When we arrived and Ruth offered to go to the fields and glean some grain, that’s when I spoke my first words to her, “Yes, daughter, go,” I replied; and off she went. What a piece of luck that the first field she came to was the piece of land belonging to Boaz, who was of Elimelech’s family. He knew she was related to me—the gossips had been at him already and so he was kind to her, because of our relationship. His wife had just died and he was ripe for the plucking. After the harvest was over, I convinced Ruth to go and seduce him. My plan was simple, I told her: “Daughter, I must seek a home for you, where you may be happy. Go to our kinsman Boaz, who will be winnowing barley on the threshing floor tonight. Go down to the threshing floor and hide until he has finished eating and drinking. When he lies down, go over and uncover his feet and lie down. He will tell you what you are to do.”

Ruth went down to the threshing floor and did just as I had instructed her. When she came home, she told me how she went over stealthily and uncovered his feet and lay down and what took place. When he asked who she was, she replied, “I am your handmaid, Ruth. Spread your robe over your handmaid, for you are a redeeming kinsman.”

He was impressed by her loyalty to me and flattered that she preferred an old man to a younger man. He reassured her that he would do what she asked. He told her to stay for the night. But he would have to check out that the person who was closer kin to her, who had more rights as a redeemer than he, did not want to redeem her. He promised: “If he does not want to act as redeemer for you, I will do so myself, as the Lord lives! Lie down until morning.”

Ruth did not really understand how complicated were our laws of redeeming the land. She did not understand the risk she was taking by spending the night. I never asked her what exactly happened that night. She might have ruined it for us, had our other close relative wanted the land enough to take her as well. But fortunately, he only wanted the land, not Ruth. So, Boaz married Ruth; she became his wife, and he officially cohabited with her. Only Ruth, Boaz and I knew what really took place the night before. I held it over her head for many years. I needed to keep the upper hand. I needed it so that I could have a new son, to replace my dead sons and my dead husband.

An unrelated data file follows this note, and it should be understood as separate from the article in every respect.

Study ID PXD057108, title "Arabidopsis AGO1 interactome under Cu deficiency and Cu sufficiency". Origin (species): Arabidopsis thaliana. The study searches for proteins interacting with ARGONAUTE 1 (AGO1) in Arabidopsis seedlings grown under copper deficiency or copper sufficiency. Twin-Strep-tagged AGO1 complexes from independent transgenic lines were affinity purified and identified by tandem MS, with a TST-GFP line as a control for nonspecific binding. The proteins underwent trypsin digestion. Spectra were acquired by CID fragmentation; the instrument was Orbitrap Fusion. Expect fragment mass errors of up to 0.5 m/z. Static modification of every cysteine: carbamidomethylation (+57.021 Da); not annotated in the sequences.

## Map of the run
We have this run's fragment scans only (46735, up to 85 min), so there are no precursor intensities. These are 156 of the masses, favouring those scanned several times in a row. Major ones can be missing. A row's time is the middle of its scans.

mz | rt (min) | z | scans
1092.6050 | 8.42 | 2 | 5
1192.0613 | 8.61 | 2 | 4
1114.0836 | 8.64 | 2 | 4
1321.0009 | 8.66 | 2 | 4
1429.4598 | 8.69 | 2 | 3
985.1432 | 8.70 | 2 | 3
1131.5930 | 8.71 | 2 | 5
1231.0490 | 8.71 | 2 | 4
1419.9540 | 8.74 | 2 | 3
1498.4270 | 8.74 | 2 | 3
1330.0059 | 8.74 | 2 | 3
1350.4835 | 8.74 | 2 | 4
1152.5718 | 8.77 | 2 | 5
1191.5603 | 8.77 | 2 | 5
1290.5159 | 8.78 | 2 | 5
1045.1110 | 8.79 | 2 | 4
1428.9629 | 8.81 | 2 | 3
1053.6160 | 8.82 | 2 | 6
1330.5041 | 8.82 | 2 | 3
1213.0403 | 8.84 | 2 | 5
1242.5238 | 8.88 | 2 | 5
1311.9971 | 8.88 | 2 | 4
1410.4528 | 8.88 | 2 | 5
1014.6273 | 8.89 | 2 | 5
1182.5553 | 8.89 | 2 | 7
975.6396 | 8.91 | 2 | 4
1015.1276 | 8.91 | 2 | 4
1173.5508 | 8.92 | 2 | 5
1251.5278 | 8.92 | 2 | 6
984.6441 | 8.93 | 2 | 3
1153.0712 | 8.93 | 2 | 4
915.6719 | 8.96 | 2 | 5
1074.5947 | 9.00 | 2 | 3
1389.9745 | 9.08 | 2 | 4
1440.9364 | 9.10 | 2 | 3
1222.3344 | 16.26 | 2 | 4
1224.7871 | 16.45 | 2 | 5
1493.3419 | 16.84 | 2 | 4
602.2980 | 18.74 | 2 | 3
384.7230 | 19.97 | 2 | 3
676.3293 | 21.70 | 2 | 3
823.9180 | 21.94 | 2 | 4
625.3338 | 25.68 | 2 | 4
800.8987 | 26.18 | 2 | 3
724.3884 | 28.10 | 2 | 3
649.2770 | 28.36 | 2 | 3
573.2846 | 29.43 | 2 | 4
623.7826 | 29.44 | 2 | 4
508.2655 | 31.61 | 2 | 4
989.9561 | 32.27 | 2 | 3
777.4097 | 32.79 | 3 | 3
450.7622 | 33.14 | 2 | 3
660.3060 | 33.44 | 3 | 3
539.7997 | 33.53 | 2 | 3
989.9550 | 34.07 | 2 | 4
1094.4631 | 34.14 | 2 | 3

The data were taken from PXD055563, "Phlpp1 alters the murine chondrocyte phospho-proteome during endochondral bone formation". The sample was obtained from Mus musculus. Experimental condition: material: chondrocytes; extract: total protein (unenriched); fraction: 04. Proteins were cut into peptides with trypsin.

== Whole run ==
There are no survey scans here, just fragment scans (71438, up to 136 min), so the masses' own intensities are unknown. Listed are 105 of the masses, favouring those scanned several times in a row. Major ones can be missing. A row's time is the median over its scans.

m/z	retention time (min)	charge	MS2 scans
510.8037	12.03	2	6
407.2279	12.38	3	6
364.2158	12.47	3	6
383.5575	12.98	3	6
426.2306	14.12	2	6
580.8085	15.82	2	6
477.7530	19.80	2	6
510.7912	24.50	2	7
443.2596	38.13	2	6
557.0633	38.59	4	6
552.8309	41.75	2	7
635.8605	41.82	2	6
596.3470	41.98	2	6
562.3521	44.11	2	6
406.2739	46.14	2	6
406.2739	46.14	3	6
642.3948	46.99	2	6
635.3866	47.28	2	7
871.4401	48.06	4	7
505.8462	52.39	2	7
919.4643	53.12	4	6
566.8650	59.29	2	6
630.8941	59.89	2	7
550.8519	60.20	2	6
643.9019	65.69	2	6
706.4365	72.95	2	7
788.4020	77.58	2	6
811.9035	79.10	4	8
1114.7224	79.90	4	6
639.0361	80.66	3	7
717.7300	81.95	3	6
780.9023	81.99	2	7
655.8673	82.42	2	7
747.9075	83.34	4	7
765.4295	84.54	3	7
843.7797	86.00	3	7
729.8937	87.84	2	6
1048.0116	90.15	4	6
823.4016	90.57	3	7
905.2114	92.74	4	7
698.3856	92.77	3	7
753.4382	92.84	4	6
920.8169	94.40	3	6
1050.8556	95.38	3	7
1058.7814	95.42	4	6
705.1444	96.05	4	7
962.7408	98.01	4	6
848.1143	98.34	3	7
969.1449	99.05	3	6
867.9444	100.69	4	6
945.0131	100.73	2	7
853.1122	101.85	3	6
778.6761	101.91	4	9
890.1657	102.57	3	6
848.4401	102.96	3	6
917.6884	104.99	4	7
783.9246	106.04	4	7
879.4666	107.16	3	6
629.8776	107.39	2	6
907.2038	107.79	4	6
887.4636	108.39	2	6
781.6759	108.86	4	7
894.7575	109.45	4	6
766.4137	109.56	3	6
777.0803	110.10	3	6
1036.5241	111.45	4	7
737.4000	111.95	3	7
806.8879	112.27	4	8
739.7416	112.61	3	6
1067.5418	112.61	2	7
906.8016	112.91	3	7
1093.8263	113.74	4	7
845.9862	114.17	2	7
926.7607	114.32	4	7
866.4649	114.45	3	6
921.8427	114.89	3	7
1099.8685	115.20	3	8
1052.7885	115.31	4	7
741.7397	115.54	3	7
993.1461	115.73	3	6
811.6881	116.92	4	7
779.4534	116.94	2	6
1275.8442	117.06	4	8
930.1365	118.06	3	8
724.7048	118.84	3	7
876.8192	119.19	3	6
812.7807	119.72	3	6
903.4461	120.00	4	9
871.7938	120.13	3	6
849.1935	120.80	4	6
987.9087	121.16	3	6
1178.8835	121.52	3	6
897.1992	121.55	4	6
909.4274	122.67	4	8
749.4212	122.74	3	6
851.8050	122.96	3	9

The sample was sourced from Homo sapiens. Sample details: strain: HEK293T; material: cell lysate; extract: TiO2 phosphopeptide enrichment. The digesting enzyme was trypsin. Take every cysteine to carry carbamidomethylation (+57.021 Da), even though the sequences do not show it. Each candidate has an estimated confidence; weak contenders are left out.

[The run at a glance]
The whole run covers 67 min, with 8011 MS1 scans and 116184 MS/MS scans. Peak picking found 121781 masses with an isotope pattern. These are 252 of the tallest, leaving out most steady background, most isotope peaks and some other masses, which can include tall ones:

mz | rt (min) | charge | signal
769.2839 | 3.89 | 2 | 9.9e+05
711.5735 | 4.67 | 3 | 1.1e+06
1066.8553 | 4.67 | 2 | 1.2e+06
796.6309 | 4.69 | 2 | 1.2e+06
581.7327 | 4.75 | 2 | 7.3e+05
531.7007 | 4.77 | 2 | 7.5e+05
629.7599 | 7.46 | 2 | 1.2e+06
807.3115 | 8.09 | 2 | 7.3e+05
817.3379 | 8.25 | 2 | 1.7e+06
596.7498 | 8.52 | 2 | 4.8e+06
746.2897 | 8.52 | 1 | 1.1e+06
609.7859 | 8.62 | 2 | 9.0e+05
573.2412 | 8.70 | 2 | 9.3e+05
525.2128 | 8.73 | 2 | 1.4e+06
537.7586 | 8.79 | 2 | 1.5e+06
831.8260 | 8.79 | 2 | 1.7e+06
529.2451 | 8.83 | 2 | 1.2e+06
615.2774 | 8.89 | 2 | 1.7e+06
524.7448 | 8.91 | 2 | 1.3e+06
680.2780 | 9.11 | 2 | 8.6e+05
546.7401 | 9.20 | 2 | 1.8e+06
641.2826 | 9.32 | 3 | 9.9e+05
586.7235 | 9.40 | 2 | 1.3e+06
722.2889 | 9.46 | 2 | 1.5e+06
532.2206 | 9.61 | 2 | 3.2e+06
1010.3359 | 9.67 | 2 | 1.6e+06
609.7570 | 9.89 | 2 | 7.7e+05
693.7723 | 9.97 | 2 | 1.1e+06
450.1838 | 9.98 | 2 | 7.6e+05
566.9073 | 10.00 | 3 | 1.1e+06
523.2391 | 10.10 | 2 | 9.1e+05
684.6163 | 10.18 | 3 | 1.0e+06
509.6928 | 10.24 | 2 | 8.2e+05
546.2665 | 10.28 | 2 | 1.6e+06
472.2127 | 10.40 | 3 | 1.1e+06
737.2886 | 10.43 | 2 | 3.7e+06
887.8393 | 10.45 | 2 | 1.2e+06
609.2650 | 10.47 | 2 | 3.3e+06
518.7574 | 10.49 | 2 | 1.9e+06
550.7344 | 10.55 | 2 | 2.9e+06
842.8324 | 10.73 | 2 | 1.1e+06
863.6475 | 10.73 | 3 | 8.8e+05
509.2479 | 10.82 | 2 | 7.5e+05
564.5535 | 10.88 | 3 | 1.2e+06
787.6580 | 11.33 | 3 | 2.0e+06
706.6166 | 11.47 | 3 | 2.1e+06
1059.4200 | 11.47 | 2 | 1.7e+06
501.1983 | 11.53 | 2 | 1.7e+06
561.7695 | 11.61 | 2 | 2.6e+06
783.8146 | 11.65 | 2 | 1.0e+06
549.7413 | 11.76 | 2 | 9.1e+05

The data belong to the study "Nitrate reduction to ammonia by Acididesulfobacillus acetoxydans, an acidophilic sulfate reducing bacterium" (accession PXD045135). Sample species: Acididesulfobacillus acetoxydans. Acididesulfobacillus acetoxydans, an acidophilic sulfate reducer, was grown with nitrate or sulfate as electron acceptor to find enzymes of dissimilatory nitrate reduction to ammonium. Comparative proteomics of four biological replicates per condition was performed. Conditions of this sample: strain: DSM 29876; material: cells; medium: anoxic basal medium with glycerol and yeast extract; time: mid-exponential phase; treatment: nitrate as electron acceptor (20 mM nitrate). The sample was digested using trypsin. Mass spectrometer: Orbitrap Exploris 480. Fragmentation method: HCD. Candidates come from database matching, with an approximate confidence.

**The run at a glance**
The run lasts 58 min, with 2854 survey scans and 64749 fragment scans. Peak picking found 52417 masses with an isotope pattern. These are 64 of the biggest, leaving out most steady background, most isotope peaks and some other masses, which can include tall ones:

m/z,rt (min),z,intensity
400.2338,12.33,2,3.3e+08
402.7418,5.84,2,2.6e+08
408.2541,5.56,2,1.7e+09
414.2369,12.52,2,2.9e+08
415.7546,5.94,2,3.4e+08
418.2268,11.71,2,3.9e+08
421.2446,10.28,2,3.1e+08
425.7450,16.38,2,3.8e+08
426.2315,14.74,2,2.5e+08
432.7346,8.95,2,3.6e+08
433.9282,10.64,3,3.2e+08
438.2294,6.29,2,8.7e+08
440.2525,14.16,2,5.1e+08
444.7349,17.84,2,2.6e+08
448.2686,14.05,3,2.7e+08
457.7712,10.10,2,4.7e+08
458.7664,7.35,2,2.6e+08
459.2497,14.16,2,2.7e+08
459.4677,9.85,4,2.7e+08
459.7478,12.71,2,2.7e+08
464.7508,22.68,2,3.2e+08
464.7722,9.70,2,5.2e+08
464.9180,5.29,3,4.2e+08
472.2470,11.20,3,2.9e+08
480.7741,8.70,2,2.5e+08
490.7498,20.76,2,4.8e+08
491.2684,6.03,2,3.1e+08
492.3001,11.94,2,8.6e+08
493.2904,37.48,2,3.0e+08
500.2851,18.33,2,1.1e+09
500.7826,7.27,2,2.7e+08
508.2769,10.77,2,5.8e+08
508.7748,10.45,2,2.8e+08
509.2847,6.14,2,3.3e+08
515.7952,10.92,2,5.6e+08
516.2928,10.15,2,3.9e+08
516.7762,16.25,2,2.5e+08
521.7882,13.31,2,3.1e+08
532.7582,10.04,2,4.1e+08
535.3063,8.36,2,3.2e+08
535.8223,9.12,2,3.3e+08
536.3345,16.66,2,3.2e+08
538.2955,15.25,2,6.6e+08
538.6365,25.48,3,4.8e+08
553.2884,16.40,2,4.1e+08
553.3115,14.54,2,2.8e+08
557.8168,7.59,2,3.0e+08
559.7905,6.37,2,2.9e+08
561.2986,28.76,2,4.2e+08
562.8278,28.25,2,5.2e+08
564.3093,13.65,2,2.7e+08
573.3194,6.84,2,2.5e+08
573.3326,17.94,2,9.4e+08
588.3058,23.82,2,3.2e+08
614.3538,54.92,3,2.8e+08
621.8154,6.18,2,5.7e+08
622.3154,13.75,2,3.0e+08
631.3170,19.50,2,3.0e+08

Narrator’s story:

Boaz was first to die. Naomi lived on for a long time. Ruth faded away into history. We all know what happened to the descendants of her grandson. But what became of me? I too played a small part in the future of our people’s history, but not in Bethlehem. My scope was on the battlefield. Not the usual place for a woman, but then you may have noticed that I am a very critical person. My judgment of Ruth and Naomi’s characters are not in the history books. I found that I had a talent to see through men and women. I understood their motivation. Now that I am respectably married, I have set up a stand under a tree and judged—and this time I have been rewarded for my judgmental personality. In case you are wondering who I am, look in the book of Judges for MY story. I am Deborah the Judge, a.k.a. Boaz’s first flame, now known as eshet Lapidot.


A midrash goes as follows:

“And it was in the days of the judging of the Judges.” And who were they? Rav says: They were Barak and Devora. R. Yehoshua ben Levi says: They were Shamgar and Ehud. R. Huna says: They were Devora, Barak, and Yael.  Shefot [would have implied] one, shoftim [would have implied] two, ha-shoftim [implies] three (Ruth Rabba 1:1).

 It is interesting that according to the third opinion, that of R. Huna, we have a triumvirate: a triangle of two women and a man. In Ruth, there are also three: Naomi, Ruth and Boaz. Both Yael the Kenite and Ruth the Moabite are foreigners. Both of them come to the rescue (one a situation of starvation and continuity of lineage and the other annihilating the enemy). Whereas Ruth continues the line of Naomi, Yael cuts off Sisera’s lineage.  Naomi and Deborah are women of initiative. The two men, Boaz and Barak, are somewhat effeminate, in that they are the tools by which victory and ambition are procured. The women maneuver them for their ends. Naomi maneuvers Boaz into marrying Ruth, thus procuring for her the land and lineage and Deborah maneuvers Barak into being the victorious fighter by shaming him. If you wish to read more about the intertextuality between Judges 4 and 5 and the book of Ruth follow this link.

About the Author
Naomi Graetz taught English at Ben Gurion University of the Negev for 35 years. She is the author of Unlocking the Garden: A Feminist Jewish Look at the Bible, Midrash and God; The Rabbi’s Wife Plays at Murder ; S/He Created Them: Feminist Retellings of Biblical Stories (Professional Press, 1993; second edition Gorgias Press, 2003), Silence is Deadly: Judaism Confronts Wifebeating and Forty Years of Being a Feminist Jew. Since Covid began, she has been teaching Bible from a feminist perspective on zoom.